Jesus, by contrast, had treated them as equals, talked to them, taught them – learned from them sometimes too. He’d challenged them, supported them, never patronised them, never put them down, never made jokes at their expense, never stereotyped them. No wonder they followed him. What a world he held out for them! But then he had died on the cross, and they must have felt that all their hopes had died with him. That vision of a new world in which they were treated with such humanity and love seemed to be just a mirage, a cruel delusion, something which had been snatched away as soon as they had reached for it.
When they came to the garden on that Easter morning all they intended to do, all they expected to do, was to complete the burial rites they had started on Good Friday and go away. They would entomb their dreams along with Jesus’ body, and go back to the lives they had come from.
But there were the angels, and there was the empty tomb, and now these women are the ones who are hearing the Easter message that Christ is risen, the ones who are sent out to tell it to the rest of Jesus’ followers. Them. A bunch of women. They are met with disbelief on the part of the male disciples. It’s just an idle tale, they say… It’s not surprising that they got this dismissive response. Women weren’t considered to be credible witnesses in a court of law. Why should they be in any other field? But their “idle tale” turns out to be true.
There isn’t just one Easter explosion going on here – the explosion of the Resurrection itself – there are multiple explosions. Everyone involved – women and men – find themselves looking at a new world in which nothing is as they thought it would be, relationships are changed, hopes are reborn. The early church, in which this Gospel was written perhaps 30 or 40 years after the Resurrection, was a place where women held positions of leadership which they didn’t have elsewhere. We find many of them mentioned in the book of Acts and in Paul’s letters too. How had that come about? It was the result of this Easter explosion, this moment when a bunch of women are entrusted with the message of good news for everyone else.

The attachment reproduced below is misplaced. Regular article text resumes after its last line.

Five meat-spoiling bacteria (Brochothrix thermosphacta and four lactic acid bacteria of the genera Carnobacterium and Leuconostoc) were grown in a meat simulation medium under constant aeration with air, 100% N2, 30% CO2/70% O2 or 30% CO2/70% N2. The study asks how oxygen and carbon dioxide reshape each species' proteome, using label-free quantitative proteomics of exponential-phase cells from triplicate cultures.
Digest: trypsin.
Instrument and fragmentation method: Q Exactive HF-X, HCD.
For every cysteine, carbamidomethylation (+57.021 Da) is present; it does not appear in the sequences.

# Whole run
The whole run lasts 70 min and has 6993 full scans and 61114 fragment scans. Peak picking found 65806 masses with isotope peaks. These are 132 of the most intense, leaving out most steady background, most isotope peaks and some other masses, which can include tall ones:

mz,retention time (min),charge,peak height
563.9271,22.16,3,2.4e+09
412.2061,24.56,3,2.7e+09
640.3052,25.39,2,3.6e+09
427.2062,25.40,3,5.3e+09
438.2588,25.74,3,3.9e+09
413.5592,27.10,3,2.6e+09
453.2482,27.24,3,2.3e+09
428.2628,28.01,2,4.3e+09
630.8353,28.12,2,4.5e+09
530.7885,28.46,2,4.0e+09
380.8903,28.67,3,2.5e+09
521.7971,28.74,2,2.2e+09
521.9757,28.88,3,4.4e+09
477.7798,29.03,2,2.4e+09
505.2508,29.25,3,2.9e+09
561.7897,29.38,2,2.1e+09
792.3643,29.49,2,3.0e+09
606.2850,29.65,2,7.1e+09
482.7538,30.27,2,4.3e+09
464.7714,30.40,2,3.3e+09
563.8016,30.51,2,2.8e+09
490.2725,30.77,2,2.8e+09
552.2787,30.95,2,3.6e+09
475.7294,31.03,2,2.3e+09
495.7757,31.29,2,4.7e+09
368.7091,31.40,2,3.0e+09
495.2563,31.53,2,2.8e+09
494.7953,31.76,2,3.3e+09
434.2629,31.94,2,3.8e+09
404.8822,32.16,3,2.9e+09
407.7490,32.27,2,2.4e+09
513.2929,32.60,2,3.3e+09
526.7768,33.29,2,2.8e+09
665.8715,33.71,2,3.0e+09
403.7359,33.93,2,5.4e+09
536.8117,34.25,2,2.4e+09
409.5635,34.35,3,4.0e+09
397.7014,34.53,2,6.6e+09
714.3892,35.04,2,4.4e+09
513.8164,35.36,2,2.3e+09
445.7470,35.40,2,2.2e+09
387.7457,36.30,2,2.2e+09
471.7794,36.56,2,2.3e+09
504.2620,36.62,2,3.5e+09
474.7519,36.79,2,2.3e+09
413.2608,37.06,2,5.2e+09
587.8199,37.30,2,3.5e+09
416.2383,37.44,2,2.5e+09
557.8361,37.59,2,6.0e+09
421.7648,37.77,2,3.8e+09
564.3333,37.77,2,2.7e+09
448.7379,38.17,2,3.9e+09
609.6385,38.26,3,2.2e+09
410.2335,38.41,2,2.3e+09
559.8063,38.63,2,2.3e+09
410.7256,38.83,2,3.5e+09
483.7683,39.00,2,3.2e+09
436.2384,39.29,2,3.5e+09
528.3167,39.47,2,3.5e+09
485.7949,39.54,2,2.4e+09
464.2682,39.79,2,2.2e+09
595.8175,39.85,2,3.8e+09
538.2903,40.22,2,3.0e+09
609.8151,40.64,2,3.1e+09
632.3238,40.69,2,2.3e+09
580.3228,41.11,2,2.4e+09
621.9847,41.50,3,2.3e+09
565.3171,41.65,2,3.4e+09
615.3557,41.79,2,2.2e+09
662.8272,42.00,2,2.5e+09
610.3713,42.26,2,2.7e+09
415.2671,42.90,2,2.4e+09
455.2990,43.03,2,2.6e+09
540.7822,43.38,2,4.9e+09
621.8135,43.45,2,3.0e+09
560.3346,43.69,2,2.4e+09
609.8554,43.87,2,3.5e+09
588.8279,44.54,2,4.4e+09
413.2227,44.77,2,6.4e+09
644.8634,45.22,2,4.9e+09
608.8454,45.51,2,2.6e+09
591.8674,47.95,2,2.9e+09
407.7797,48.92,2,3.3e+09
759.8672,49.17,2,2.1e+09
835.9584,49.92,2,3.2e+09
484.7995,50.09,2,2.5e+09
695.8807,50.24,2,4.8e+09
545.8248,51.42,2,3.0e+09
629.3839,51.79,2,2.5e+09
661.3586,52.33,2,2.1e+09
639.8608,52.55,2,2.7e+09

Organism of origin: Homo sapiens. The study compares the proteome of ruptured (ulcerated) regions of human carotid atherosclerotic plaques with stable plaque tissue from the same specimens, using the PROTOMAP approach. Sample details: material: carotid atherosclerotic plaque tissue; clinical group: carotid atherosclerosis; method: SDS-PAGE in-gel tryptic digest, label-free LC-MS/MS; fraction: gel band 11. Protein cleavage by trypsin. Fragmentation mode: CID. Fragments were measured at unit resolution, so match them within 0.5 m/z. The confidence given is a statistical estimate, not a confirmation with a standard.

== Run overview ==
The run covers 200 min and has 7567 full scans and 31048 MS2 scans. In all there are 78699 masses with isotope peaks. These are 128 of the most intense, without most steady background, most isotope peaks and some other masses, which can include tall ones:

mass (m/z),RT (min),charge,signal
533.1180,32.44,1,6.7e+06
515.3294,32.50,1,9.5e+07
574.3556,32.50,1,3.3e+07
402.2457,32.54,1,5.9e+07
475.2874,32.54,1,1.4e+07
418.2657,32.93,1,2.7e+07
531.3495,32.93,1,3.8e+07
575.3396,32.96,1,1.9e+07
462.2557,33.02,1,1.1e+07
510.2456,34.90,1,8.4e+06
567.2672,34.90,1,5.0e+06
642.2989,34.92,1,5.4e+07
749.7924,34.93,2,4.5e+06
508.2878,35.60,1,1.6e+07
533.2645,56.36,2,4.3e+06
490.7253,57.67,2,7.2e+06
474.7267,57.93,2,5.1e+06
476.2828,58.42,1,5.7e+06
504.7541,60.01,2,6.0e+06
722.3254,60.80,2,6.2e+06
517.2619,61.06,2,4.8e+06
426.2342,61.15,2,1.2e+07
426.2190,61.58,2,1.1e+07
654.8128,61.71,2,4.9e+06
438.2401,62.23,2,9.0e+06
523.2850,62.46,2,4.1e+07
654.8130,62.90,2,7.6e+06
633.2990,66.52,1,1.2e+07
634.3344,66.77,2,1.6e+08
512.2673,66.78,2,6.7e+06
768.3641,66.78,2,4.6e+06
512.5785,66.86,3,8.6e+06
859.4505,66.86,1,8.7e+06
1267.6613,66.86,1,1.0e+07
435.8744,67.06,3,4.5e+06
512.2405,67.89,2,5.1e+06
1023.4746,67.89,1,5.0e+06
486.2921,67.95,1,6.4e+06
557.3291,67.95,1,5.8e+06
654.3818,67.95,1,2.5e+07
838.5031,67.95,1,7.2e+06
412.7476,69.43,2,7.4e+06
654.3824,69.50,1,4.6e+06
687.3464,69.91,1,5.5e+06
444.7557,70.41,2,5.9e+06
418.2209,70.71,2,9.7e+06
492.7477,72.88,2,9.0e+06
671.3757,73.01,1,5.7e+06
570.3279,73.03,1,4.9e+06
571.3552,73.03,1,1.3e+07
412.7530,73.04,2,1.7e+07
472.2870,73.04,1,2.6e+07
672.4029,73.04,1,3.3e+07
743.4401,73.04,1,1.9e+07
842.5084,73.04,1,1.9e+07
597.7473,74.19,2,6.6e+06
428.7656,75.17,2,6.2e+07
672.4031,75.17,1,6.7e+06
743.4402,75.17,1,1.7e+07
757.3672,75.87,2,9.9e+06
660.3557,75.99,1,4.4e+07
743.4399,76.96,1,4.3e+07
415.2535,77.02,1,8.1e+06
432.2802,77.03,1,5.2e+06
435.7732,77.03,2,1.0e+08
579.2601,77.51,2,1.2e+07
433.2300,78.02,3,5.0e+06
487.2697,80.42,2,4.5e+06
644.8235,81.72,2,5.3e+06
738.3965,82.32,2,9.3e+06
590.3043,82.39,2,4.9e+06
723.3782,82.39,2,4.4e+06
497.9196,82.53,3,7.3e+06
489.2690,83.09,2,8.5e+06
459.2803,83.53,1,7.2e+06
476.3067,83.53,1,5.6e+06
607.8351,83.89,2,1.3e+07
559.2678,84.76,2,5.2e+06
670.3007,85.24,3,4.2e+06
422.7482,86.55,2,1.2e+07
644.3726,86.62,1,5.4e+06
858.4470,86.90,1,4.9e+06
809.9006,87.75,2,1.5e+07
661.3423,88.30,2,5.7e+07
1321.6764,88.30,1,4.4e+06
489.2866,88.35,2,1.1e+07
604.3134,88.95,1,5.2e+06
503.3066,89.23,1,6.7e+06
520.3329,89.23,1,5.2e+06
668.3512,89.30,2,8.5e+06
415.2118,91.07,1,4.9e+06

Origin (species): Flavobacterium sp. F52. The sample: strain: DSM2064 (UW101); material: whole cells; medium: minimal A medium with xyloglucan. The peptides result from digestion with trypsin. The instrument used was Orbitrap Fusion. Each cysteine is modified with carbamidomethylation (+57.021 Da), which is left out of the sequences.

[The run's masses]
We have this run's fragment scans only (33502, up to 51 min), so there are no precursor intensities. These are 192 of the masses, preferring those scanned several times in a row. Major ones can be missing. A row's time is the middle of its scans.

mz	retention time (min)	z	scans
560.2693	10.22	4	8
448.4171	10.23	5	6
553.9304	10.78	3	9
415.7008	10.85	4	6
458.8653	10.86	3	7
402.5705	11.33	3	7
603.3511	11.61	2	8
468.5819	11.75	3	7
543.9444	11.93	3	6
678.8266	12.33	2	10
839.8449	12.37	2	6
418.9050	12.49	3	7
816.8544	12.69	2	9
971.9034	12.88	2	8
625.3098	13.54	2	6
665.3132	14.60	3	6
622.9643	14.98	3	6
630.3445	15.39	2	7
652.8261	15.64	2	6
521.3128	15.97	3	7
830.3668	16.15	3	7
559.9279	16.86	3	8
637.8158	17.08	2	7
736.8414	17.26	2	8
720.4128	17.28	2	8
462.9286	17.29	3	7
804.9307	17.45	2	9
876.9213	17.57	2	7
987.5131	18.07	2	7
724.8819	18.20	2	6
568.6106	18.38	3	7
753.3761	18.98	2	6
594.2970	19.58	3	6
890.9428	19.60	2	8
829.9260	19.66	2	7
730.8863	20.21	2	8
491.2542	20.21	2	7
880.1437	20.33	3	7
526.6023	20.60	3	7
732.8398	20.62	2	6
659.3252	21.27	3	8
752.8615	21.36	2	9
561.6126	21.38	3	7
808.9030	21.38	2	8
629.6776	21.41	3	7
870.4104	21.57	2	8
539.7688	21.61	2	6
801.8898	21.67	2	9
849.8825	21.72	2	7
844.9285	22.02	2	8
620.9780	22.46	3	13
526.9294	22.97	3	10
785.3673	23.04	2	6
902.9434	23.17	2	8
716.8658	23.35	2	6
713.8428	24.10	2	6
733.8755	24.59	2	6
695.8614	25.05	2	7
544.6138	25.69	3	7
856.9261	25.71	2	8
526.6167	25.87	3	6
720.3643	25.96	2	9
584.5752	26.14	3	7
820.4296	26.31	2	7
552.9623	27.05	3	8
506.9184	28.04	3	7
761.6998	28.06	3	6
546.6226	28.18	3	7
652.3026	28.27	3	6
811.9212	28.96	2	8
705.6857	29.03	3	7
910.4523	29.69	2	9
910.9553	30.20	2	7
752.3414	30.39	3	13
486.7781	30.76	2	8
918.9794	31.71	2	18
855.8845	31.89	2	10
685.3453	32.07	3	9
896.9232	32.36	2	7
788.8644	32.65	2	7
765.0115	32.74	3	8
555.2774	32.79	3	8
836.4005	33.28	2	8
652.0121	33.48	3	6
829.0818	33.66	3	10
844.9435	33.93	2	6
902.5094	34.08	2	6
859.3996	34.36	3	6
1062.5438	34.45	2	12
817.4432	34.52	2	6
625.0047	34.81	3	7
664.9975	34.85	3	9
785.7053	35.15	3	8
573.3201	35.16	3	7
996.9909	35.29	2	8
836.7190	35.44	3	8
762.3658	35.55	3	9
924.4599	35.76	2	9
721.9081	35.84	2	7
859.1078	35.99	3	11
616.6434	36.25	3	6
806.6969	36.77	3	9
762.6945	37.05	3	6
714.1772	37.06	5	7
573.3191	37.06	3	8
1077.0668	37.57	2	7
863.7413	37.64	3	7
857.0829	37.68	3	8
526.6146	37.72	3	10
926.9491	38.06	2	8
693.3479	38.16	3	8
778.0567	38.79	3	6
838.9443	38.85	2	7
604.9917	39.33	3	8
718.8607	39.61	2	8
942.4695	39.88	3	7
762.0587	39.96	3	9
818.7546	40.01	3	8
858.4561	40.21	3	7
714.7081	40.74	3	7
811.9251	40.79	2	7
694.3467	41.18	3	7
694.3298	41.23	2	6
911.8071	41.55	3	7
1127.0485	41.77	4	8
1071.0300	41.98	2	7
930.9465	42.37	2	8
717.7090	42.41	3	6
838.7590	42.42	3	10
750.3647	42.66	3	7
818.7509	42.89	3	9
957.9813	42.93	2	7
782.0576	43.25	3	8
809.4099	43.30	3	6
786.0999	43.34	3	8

A decade or so ago a former Bishop of Durham got into a lot of trouble in the press for suggesting that the resurrection was “more than just a conjuring trick with bones.” “Bishop doubts resurrection!” screamed the headlines. But he was right. If all we worry about is what you might call the mechanics of the Resurrection – whether and how a dead body came to life – we miss the question it really asks. Not just, “Is Christ risen?” but “Are we risen?” Not just, “Is Christ alive?” but “are we alive?” Are we the people God calls us to be, living our lives with the fullness he wants for us, or are we hemmed in by other people’s expectations, or our own, imprisoned by old fears and regrets, stifling our dreams and denying our visions of what might be.
In a few minutes we’ll be baptising Reuben. I am sure that his parents and friends have all sorts of hopes and dreams and visions for him. Some of them will come about; some won’t. Some might be the wrong hopes, dreams and visions anyway. However hard those who care for him try to give him the best life they can, though, Reuben is sure to find himself at some point, like all of us, squashed into moulds that don’t fit, weighed down with regret or stuck in something he wishes he could have avoided. Our prayer for him is that when that happens he’ll be reminded of the explosive message of this Easter day on which he was baptised, reminded by his parents and godparents, reminded by this church, by all of us as we love and care for him. We can remind him in words, of course, telling him about today, teaching him the stories of faith. But better than that we can remind him by living the message we proclaim, by letting that Easter explosion happen in our own lives, letting God challenge and change us. Baptism and Easter belong together because both speak of new beginnings, endless hope, life that nothing can destroy. Whatever has happened in our lives, they say, we can start again, rise again. Life is stronger than death, hope is stronger than despair, love is stronger than hatred. Change is possible. We can all be made new. Explosive news! Christ is risen!